Some owners or employees of private businesses in the line of commerce, such as pharmacies, have objected to dispensing emergency contraception if they believe that it functions as an abortifacient. Although sending patients to another pharmacy is unacceptable, some favor the solution that a willing pharmacist always be available at any pharmacy. Pharmacies might be forced at additional expense to retain a second pharmacist to staff around the first one, however. This might be difficult in rural areas or at odd times of day or night. In the case of emergency contraception, timing is essential. Moreover, contraceptives, including emergency contraception, are often prescribed for reasons other than birth control. Some women have health reasons for not becoming pregnant. What if a pharmacist has conscientious objections to selective serotonin reuptake inhibitors, such as Prozac for attention deficit hyperactivity disorder, because she believes that too many children are mistakenly medicated for this problem? What if a pharmacy employs several pharmacists, but they cover different times of the day or week? And what if they all entertain conscientious objections to dispensing certain medications, but for each pharmacist, different medications are objectionable?
Although no solution is neutral, the conflict between the equality rights of same-sex couples and the religious rights asserted by those who do not wish to serve them is open to several possible compromises. Bakers, for example, could decide not to provide wedding cakes to anyone. Or they could offer ready-made baked goods, including wedding cakes, to all comers, but custom-designed wedding cakes to no one. This compromise might also apply to florists. Couples who want custom cakes or floral arrangements from particular businesses would not be pleased, and this solution would not work for photographers, as photographs are necessarily custom designed. Alternatively, small businesses could merge with larger ones where at least some employees would not object to providing these services. Or a small business could decide not to advertise or to hold itself out as a public accommodation, relying on social networks for customers (Koppelman, 2015, p. 630). Finally, if exemptions exist for small businesses, couples can seek services elsewhere.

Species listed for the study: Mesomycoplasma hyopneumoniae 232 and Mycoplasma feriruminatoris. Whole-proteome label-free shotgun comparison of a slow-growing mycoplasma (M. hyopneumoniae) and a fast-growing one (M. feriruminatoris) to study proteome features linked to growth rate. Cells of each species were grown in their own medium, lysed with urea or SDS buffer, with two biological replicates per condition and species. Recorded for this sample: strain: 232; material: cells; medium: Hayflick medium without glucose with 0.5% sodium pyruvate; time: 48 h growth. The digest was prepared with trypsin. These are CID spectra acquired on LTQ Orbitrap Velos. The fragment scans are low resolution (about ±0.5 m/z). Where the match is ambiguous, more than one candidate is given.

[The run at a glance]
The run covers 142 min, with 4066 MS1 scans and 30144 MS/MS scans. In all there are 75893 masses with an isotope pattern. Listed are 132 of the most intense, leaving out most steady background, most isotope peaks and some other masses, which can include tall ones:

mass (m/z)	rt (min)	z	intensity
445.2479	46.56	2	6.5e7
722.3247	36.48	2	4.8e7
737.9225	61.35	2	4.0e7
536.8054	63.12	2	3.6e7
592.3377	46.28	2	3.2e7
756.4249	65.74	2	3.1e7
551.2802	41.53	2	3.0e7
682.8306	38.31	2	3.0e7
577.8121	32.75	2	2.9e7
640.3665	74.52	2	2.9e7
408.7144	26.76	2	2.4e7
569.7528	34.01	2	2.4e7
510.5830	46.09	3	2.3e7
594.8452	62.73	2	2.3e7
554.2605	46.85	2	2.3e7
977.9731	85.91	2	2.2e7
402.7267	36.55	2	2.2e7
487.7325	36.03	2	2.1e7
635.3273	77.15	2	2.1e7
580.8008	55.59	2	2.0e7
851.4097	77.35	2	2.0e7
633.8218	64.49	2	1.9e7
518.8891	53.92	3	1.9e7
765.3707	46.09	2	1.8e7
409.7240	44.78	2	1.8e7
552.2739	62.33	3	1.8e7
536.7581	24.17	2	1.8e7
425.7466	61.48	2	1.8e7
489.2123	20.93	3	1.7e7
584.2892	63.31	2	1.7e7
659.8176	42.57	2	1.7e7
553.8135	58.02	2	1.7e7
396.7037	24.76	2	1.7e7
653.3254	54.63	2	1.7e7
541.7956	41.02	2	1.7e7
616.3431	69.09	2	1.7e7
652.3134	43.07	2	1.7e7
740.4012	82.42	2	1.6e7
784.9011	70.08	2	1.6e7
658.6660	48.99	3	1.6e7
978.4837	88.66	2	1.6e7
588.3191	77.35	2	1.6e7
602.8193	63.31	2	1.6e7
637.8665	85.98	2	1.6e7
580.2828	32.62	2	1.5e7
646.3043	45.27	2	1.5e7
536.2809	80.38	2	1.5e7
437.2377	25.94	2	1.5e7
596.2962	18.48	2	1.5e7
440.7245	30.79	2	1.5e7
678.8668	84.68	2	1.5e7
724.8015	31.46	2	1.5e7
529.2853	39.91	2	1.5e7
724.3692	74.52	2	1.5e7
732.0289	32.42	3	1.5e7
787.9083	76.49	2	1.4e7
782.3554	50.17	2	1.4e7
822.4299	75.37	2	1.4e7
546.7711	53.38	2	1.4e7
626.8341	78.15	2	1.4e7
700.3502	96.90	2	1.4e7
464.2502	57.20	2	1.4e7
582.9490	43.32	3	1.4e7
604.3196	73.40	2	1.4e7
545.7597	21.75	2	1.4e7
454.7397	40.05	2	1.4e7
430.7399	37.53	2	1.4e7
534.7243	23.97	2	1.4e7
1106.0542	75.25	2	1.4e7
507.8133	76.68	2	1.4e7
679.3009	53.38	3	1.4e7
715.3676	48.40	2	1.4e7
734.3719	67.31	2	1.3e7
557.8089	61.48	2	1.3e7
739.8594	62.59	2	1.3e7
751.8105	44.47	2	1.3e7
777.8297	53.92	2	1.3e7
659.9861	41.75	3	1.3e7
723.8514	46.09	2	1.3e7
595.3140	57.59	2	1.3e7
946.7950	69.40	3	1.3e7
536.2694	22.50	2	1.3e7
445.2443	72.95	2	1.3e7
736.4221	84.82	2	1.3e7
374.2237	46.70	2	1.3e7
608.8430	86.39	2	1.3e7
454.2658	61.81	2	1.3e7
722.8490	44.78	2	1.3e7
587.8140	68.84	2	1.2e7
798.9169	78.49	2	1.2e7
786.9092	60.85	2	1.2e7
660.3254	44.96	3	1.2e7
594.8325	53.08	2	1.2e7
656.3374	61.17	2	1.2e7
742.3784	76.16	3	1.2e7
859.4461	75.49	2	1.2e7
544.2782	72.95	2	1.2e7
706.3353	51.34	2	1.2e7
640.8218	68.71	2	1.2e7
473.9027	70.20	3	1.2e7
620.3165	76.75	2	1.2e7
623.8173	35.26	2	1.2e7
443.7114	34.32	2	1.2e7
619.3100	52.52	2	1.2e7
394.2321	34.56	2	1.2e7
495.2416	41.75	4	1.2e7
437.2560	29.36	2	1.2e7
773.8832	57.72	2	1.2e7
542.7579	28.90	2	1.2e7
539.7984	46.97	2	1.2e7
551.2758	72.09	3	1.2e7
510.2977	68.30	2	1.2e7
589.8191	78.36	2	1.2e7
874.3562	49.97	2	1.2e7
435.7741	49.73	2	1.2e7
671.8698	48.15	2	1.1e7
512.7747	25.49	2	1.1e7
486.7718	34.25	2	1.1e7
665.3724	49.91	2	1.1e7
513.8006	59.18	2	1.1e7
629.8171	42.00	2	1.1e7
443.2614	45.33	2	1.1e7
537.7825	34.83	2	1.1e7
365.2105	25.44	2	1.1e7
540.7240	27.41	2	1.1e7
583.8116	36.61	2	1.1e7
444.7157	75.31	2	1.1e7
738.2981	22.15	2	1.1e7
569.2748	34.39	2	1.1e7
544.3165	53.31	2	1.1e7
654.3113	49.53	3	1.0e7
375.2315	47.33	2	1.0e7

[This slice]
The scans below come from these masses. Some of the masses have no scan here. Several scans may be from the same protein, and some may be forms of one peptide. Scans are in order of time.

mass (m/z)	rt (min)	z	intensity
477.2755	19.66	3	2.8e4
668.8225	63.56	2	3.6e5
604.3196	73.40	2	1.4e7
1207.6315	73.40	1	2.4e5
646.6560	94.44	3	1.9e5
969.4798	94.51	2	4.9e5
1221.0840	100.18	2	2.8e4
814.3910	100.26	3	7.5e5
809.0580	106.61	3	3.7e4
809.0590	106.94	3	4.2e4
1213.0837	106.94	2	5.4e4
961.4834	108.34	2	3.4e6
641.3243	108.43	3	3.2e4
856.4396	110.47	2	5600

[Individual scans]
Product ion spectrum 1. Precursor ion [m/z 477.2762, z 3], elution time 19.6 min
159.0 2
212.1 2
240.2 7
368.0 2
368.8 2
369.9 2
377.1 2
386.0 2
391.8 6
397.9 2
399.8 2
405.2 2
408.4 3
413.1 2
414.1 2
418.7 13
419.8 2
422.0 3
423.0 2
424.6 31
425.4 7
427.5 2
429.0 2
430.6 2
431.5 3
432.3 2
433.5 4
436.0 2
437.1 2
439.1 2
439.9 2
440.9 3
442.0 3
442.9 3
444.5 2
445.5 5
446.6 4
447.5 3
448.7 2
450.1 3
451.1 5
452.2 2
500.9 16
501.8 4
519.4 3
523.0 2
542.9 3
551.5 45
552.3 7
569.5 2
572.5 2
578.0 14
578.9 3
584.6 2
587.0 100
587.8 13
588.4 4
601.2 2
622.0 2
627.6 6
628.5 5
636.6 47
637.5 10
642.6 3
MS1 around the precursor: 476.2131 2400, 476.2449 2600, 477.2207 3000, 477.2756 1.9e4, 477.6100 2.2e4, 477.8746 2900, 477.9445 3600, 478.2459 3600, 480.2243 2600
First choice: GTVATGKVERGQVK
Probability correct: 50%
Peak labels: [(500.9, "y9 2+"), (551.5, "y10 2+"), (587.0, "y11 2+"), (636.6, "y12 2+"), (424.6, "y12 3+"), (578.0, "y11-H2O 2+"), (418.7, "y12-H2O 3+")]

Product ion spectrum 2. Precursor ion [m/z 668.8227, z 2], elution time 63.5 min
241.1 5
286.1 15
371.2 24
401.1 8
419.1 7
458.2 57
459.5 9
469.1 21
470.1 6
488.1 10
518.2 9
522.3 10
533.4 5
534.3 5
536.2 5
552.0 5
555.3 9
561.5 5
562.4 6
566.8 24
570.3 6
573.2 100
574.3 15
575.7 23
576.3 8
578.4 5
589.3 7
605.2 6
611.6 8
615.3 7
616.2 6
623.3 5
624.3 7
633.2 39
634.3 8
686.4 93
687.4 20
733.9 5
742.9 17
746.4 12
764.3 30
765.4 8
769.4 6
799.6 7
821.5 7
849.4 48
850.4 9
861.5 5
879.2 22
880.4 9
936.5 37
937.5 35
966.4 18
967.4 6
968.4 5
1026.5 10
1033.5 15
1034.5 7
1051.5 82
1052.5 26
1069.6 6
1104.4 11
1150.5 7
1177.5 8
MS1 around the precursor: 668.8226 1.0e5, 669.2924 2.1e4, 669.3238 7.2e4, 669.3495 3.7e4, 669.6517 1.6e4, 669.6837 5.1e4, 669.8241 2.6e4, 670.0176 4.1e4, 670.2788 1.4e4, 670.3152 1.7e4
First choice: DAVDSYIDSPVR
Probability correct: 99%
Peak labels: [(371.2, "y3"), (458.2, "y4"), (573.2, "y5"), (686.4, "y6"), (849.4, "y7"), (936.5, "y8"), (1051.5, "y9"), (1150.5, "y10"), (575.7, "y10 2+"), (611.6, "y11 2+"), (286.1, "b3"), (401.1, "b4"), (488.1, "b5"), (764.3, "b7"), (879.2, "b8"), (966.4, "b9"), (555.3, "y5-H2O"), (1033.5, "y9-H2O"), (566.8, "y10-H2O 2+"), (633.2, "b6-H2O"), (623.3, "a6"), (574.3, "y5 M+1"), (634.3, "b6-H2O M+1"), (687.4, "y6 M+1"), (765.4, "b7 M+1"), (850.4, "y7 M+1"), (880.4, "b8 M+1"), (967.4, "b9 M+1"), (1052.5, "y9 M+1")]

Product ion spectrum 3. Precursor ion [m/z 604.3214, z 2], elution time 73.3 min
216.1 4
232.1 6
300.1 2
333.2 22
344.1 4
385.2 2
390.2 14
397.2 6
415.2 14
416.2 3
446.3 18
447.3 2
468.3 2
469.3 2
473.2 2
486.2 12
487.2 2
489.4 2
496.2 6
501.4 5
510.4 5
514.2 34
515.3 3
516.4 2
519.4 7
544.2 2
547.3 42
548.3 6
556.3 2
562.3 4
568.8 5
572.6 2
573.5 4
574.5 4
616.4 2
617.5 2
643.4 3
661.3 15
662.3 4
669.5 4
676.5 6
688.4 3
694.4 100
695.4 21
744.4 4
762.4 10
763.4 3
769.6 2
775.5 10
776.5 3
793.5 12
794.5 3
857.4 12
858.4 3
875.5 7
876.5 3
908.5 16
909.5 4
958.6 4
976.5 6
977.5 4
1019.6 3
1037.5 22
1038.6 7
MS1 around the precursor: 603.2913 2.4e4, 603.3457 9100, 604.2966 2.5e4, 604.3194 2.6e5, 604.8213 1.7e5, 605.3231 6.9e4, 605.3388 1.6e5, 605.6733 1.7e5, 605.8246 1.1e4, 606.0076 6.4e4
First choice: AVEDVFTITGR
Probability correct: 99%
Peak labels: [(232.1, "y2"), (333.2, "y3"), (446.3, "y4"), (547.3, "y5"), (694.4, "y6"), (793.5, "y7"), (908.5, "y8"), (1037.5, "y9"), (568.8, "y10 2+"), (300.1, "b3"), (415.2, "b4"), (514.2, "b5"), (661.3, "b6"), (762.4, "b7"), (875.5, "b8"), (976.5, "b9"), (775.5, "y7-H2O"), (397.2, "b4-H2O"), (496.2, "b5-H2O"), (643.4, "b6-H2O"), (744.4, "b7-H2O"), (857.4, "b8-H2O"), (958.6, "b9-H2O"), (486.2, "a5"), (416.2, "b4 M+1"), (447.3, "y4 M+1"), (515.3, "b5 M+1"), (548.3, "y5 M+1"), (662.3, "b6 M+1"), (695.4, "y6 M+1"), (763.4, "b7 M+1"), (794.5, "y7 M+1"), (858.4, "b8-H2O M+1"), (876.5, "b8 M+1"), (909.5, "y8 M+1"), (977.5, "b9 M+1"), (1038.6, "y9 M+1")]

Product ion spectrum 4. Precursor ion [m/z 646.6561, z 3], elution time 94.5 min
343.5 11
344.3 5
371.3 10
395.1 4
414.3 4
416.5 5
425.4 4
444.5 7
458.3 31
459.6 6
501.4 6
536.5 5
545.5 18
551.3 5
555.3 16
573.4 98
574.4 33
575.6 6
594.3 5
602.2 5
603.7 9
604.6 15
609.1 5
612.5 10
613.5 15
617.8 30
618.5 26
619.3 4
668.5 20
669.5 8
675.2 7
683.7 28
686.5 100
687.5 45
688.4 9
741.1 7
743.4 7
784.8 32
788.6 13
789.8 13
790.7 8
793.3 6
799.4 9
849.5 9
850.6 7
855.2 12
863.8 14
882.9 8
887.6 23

This last point raises the dignitary issue. If same-sex couples have a narrower range of options than traditional couples, how is this different from legal segregation that narrowed the options of African Americans who sought services at restaurants, hotels, public swimming pools, and schools? Of course, a great many vendors are happy to provide services for same-sex couples, unlike the situation for African Americans. As discussed, private voluntary organizations such as the Boy Scouts should be free to set their own membership rules—unless most voluntary organizations discriminated against the same groups of individuals in the same way, therefore curtailing their opportunities overall. Similarly, it could be argued that exemptions based on religious belief or conscience should exist unless no other vendors are willing to provide services for the weddings of same-sex couples. These vendors, however, are not nonprofit voluntary associations, but for-profit businesses that are public accommodations.